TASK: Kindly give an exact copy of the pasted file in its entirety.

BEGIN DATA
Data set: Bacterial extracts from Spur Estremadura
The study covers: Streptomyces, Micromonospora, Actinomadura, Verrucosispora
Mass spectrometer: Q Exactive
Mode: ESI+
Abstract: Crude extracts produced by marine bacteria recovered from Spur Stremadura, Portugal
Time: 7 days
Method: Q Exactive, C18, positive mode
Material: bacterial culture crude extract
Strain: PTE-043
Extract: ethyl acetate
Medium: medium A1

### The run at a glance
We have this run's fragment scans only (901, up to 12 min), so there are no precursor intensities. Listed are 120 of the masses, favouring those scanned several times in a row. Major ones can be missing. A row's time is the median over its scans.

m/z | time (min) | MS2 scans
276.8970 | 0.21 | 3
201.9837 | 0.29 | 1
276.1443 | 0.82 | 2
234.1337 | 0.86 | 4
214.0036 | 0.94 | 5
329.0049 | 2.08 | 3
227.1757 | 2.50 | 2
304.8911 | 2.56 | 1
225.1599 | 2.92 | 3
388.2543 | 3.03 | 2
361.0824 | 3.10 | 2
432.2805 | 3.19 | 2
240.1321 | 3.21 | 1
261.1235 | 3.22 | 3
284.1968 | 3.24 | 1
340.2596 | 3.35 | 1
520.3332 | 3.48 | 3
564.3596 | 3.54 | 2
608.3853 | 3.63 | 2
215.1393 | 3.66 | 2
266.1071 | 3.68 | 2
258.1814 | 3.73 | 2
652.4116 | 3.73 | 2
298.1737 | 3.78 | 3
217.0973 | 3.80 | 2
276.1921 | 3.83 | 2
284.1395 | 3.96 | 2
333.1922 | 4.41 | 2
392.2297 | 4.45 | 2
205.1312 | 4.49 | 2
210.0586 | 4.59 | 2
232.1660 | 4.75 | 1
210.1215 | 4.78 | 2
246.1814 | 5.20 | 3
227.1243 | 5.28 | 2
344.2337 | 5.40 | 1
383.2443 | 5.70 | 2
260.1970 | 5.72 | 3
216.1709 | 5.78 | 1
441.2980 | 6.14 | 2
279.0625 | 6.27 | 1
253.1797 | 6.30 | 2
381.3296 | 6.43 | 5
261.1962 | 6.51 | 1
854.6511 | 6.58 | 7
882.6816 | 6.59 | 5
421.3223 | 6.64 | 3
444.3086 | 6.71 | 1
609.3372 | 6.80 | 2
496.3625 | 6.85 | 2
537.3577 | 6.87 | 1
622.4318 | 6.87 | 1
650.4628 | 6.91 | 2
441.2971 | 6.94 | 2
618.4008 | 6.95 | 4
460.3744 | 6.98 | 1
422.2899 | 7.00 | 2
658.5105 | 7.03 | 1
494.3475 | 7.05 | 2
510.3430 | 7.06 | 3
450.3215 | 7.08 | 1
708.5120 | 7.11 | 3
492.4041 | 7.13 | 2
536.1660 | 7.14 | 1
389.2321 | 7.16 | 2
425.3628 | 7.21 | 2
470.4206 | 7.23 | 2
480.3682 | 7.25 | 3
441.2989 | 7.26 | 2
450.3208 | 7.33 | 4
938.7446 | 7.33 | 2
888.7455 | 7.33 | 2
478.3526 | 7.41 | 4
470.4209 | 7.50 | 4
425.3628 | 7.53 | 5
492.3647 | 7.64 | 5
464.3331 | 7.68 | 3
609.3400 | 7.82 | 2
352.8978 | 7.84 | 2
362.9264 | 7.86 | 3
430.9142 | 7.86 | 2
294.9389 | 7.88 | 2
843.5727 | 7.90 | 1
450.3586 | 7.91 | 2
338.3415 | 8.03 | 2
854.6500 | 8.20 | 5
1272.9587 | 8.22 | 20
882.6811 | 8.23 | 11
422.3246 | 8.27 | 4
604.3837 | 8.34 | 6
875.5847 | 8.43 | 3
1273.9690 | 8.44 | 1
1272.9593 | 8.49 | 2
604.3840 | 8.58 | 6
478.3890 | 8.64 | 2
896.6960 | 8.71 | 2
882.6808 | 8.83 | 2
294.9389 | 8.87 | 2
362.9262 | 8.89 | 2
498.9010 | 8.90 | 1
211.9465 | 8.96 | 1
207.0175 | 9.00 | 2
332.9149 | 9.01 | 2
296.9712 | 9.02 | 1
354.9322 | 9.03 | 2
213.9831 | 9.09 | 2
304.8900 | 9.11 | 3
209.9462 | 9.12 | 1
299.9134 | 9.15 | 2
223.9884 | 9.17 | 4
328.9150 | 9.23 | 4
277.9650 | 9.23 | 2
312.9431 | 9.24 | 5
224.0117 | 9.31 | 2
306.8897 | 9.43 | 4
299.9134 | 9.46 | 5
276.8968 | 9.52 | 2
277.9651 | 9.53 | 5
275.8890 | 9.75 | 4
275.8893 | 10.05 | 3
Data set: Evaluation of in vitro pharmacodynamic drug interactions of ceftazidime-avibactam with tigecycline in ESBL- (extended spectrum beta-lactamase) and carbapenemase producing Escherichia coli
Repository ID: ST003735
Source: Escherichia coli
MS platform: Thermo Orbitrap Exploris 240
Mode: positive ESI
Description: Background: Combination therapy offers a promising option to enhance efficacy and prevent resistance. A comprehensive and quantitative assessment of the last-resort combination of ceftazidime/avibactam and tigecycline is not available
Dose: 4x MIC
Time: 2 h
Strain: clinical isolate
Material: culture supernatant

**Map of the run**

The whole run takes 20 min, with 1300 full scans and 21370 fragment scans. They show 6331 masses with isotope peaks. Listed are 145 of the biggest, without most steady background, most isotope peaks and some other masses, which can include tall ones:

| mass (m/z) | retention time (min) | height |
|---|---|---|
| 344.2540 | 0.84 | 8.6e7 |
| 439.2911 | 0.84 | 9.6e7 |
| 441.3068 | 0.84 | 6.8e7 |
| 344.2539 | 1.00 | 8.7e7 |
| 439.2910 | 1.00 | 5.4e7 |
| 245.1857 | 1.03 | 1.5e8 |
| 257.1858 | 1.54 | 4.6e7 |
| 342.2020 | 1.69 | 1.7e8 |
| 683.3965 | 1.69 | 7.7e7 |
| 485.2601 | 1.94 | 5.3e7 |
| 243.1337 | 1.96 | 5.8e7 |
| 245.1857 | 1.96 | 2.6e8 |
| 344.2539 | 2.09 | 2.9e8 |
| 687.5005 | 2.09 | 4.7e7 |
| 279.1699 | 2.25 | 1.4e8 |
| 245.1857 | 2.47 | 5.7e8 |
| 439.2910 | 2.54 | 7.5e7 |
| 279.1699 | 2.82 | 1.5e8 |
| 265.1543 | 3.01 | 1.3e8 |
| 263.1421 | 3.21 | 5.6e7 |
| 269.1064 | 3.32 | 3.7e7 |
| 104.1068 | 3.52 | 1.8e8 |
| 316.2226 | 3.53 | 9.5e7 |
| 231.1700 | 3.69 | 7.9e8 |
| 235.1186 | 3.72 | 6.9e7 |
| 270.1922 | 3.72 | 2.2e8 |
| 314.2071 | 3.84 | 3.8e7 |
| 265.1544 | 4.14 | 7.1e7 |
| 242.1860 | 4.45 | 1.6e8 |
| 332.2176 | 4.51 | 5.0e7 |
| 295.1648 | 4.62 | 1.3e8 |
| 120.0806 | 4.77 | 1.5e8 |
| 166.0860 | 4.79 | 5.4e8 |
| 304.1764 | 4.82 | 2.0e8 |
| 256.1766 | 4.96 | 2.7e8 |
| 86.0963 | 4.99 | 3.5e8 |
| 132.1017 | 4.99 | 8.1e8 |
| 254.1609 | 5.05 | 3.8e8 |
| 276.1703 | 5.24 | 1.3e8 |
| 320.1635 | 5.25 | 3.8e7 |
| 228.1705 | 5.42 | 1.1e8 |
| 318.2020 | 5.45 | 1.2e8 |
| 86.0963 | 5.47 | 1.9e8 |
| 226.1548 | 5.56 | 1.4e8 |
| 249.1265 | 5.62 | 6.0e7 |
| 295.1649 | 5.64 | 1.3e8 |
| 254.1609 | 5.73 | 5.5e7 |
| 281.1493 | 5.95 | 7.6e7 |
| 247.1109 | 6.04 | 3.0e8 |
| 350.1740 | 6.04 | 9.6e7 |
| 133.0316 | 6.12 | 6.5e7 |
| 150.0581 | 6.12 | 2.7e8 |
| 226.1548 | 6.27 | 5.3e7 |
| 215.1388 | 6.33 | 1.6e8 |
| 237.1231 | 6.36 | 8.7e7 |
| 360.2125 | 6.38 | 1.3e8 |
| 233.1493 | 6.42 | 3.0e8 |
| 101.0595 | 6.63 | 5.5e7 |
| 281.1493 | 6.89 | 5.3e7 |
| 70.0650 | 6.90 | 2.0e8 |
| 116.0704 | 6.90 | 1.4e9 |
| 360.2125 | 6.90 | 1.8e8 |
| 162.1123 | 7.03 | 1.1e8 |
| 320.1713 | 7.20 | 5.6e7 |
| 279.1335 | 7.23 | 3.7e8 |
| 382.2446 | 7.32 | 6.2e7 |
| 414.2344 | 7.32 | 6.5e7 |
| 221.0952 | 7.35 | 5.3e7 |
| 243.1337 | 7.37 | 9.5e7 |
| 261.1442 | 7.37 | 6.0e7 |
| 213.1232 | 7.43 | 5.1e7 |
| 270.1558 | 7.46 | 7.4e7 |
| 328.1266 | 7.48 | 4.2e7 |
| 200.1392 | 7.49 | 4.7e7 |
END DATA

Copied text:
Data set: Bacterial extracts from Spur Estremadura
The study covers: Streptomyces, Micromonospora, Actinomadura, Verrucosispora
Mass spectrometer: Q Exactive
Mode: ESI+
Abstract: Crude extracts produced by marine bacteria recovered from Spur Stremadura, Portugal
Time: 7 days
Method: Q Exactive, C18, positive mode
Material: bacterial culture crude extract
Strain: PTE-043
Extract: ethyl acetate
Medium: medium A1

### The run at a glance
We have this run's fragment scans only (901, up to 12 min), so there are no precursor intensities. Listed are 120 of the masses, favouring those scanned several times in a row. Major ones can be missing. A row's time is the median over its scans.

m/z | time (min) | MS2 scans
276.8970 | 0.21 | 3
201.9837 | 0.29 | 1
276.1443 | 0.82 | 2
234.1337 | 0.86 | 4
214.0036 | 0.94 | 5
329.0049 | 2.08 | 3
227.1757 | 2.50 | 2
304.8911 | 2.56 | 1
225.1599 | 2.92 | 3
388.2543 | 3.03 | 2
361.0824 | 3.10 | 2
432.2805 | 3.19 | 2
240.1321 | 3.21 | 1
261.1235 | 3.22 | 3
284.1968 | 3.24 | 1
340.2596 | 3.35 | 1
520.3332 | 3.48 | 3
564.3596 | 3.54 | 2
608.3853 | 3.63 | 2
215.1393 | 3.66 | 2
266.1071 | 3.68 | 2
258.1814 | 3.73 | 2
652.4116 | 3.73 | 2
298.1737 | 3.78 | 3
217.0973 | 3.80 | 2
276.1921 | 3.83 | 2
284.1395 | 3.96 | 2
333.1922 | 4.41 | 2
392.2297 | 4.45 | 2
205.1312 | 4.49 | 2
210.0586 | 4.59 | 2
232.1660 | 4.75 | 1
210.1215 | 4.78 | 2
246.1814 | 5.20 | 3
227.1243 | 5.28 | 2
344.2337 | 5.40 | 1
383.2443 | 5.70 | 2
260.1970 | 5.72 | 3
216.1709 | 5.78 | 1
441.2980 | 6.14 | 2
279.0625 | 6.27 | 1
253.1797 | 6.30 | 2
381.3296 | 6.43 | 5
261.1962 | 6.51 | 1
854.6511 | 6.58 | 7
882.6816 | 6.59 | 5
421.3223 | 6.64 | 3
444.3086 | 6.71 | 1
609.3372 | 6.80 | 2
496.3625 | 6.85 | 2
537.3577 | 6.87 | 1
622.4318 | 6.87 | 1
650.4628 | 6.91 | 2
441.2971 | 6.94 | 2
618.4008 | 6.95 | 4
460.3744 | 6.98 | 1
422.2899 | 7.00 | 2
658.5105 | 7.03 | 1
494.3475 | 7.05 | 2
510.3430 | 7.06 | 3
450.3215 | 7.08 | 1
708.5120 | 7.11 | 3
492.4041 | 7.13 | 2
536.1660 | 7.14 | 1
389.2321 | 7.16 | 2
425.3628 | 7.21 | 2
470.4206 | 7.23 | 2
480.3682 | 7.25 | 3
441.2989 | 7.26 | 2
450.3208 | 7.33 | 4
938.7446 | 7.33 | 2
888.7455 | 7.33 | 2
478.3526 | 7.41 | 4
470.4209 | 7.50 | 4
425.3628 | 7.53 | 5
492.3647 | 7.64 | 5
464.3331 | 7.68 | 3
609.3400 | 7.82 | 2
352.8978 | 7.84 | 2
362.9264 | 7.86 | 3
430.9142 | 7.86 | 2
294.9389 | 7.88 | 2
843.5727 | 7.90 | 1
450.3586 | 7.91 | 2
338.3415 | 8.03 | 2
854.6500 | 8.20 | 5
1272.9587 | 8.22 | 20
882.6811 | 8.23 | 11
422.3246 | 8.27 | 4
604.3837 | 8.34 | 6
875.5847 | 8.43 | 3
1273.9690 | 8.44 | 1
1272.9593 | 8.49 | 2
604.3840 | 8.58 | 6
478.3890 | 8.64 | 2
896.6960 | 8.71 | 2
882.6808 | 8.83 | 2
294.9389 | 8.87 | 2
362.9262 | 8.89 | 2
498.9010 | 8.90 | 1
211.9465 | 8.96 | 1
207.0175 | 9.00 | 2
332.9149 | 9.01 | 2
296.9712 | 9.02 | 1
354.9322 | 9.03 | 2
213.9831 | 9.09 | 2
304.8900 | 9.11 | 3
209.9462 | 9.12 | 1
299.9134 | 9.15 | 2
223.9884 | 9.17 | 4
328.9150 | 9.23 | 4
277.9650 | 9.23 | 2
312.9431 | 9.24 | 5
224.0117 | 9.31 | 2
306.8897 | 9.43 | 4
299.9134 | 9.46 | 5
276.8968 | 9.52 | 2
277.9651 | 9.53 | 5
275.8890 | 9.75 | 4
275.8893 | 10.05 | 3
Data set: Evaluation of in vitro pharmacodynamic drug interactions of ceftazidime-avibactam with tigecycline in ESBL- (extended spectrum beta-lactamase) and carbapenemase producing Escherichia coli
Repository ID: ST003735
Source: Escherichia coli
MS platform: Thermo Orbitrap Exploris 240
Mode: positive ESI
Description: Background: Combination therapy offers a promising option to enhance efficacy and prevent resistance. A comprehensive and quantitative assessment of the last-resort combination of ceftazidime/avibactam and tigecycline is not available
Dose: 4x MIC
Time: 2 h
Strain: clinical isolate
Material: culture supernatant

**Map of the run**

The whole run takes 20 min, with 1300 full scans and 21370 fragment scans. They show 6331 masses with isotope peaks. Listed are 145 of the biggest, without most steady background, most isotope peaks and some other masses, which can include tall ones:

| mass (m/z) | retention time (min) | height |
|---|---|---|
| 344.2540 | 0.84 | 8.6e7 |
| 439.2911 | 0.84 | 9.6e7 |
| 441.3068 | 0.84 | 6.8e7 |
| 344.2539 | 1.00 | 8.7e7 |
| 439.2910 | 1.00 | 5.4e7 |
| 245.1857 | 1.03 | 1.5e8 |
| 257.1858 | 1.54 | 4.6e7 |
| 342.2020 | 1.69 | 1.7e8 |
| 683.3965 | 1.69 | 7.7e7 |
| 485.2601 | 1.94 | 5.3e7 |
| 243.1337 | 1.96 | 5.8e7 |
| 245.1857 | 1.96 | 2.6e8 |
| 344.2539 | 2.09 | 2.9e8 |
| 687.5005 | 2.09 | 4.7e7 |
| 279.1699 | 2.25 | 1.4e8 |
| 245.1857 | 2.47 | 5.7e8 |
| 439.2910 | 2.54 | 7.5e7 |
| 279.1699 | 2.82 | 1.5e8 |
| 265.1543 | 3.01 | 1.3e8 |
| 263.1421 | 3.21 | 5.6e7 |
| 269.1064 | 3.32 | 3.7e7 |
| 104.1068 | 3.52 | 1.8e8 |
| 316.2226 | 3.53 | 9.5e7 |
| 231.1700 | 3.69 | 7.9e8 |
| 235.1186 | 3.72 | 6.9e7 |
| 270.1922 | 3.72 | 2.2e8 |
| 314.2071 | 3.84 | 3.8e7 |
| 265.1544 | 4.14 | 7.1e7 |
| 242.1860 | 4.45 | 1.6e8 |
| 332.2176 | 4.51 | 5.0e7 |
| 295.1648 | 4.62 | 1.3e8 |
| 120.0806 | 4.77 | 1.5e8 |
| 166.0860 | 4.79 | 5.4e8 |
| 304.1764 | 4.82 | 2.0e8 |
| 256.1766 | 4.96 | 2.7e8 |
| 86.0963 | 4.99 | 3.5e8 |
| 132.1017 | 4.99 | 8.1e8 |
| 254.1609 | 5.05 | 3.8e8 |
| 276.1703 | 5.24 | 1.3e8 |
| 320.1635 | 5.25 | 3.8e7 |
| 228.1705 | 5.42 | 1.1e8 |
| 318.2020 | 5.45 | 1.2e8 |
| 86.0963 | 5.47 | 1.9e8 |
| 226.1548 | 5.56 | 1.4e8 |
| 249.1265 | 5.62 | 6.0e7 |
| 295.1649 | 5.64 | 1.3e8 |
| 254.1609 | 5.73 | 5.5e7 |
| 281.1493 | 5.95 | 7.6e7 |
| 247.1109 | 6.04 | 3.0e8 |
| 350.1740 | 6.04 | 9.6e7 |
| 133.0316 | 6.12 | 6.5e7 |
| 150.0581 | 6.12 | 2.7e8 |
| 226.1548 | 6.27 | 5.3e7 |
| 215.1388 | 6.33 | 1.6e8 |
| 237.1231 | 6.36 | 8.7e7 |
| 360.2125 | 6.38 | 1.3e8 |
| 233.1493 | 6.42 | 3.0e8 |
| 101.0595 | 6.63 | 5.5e7 |
| 281.1493 | 6.89 | 5.3e7 |
| 70.0650 | 6.90 | 2.0e8 |
| 116.0704 | 6.90 | 1.4e9 |
| 360.2125 | 6.90 | 1.8e8 |
| 162.1123 | 7.03 | 1.1e8 |
| 320.1713 | 7.20 | 5.6e7 |
| 279.1335 | 7.23 | 3.7e8 |
| 382.2446 | 7.32 | 6.2e7 |
| 414.2344 | 7.32 | 6.5e7 |
| 221.0952 | 7.35 | 5.3e7 |
| 243.1337 | 7.37 | 9.5e7 |
| 261.1442 | 7.37 | 6.0e7 |
| 213.1232 | 7.43 | 5.1e7 |
| 270.1558 | 7.46 | 7.4e7 |
| 328.1266 | 7.48 | 4.2e7 |
| 200.1392 | 7.49 | 4.7e7 |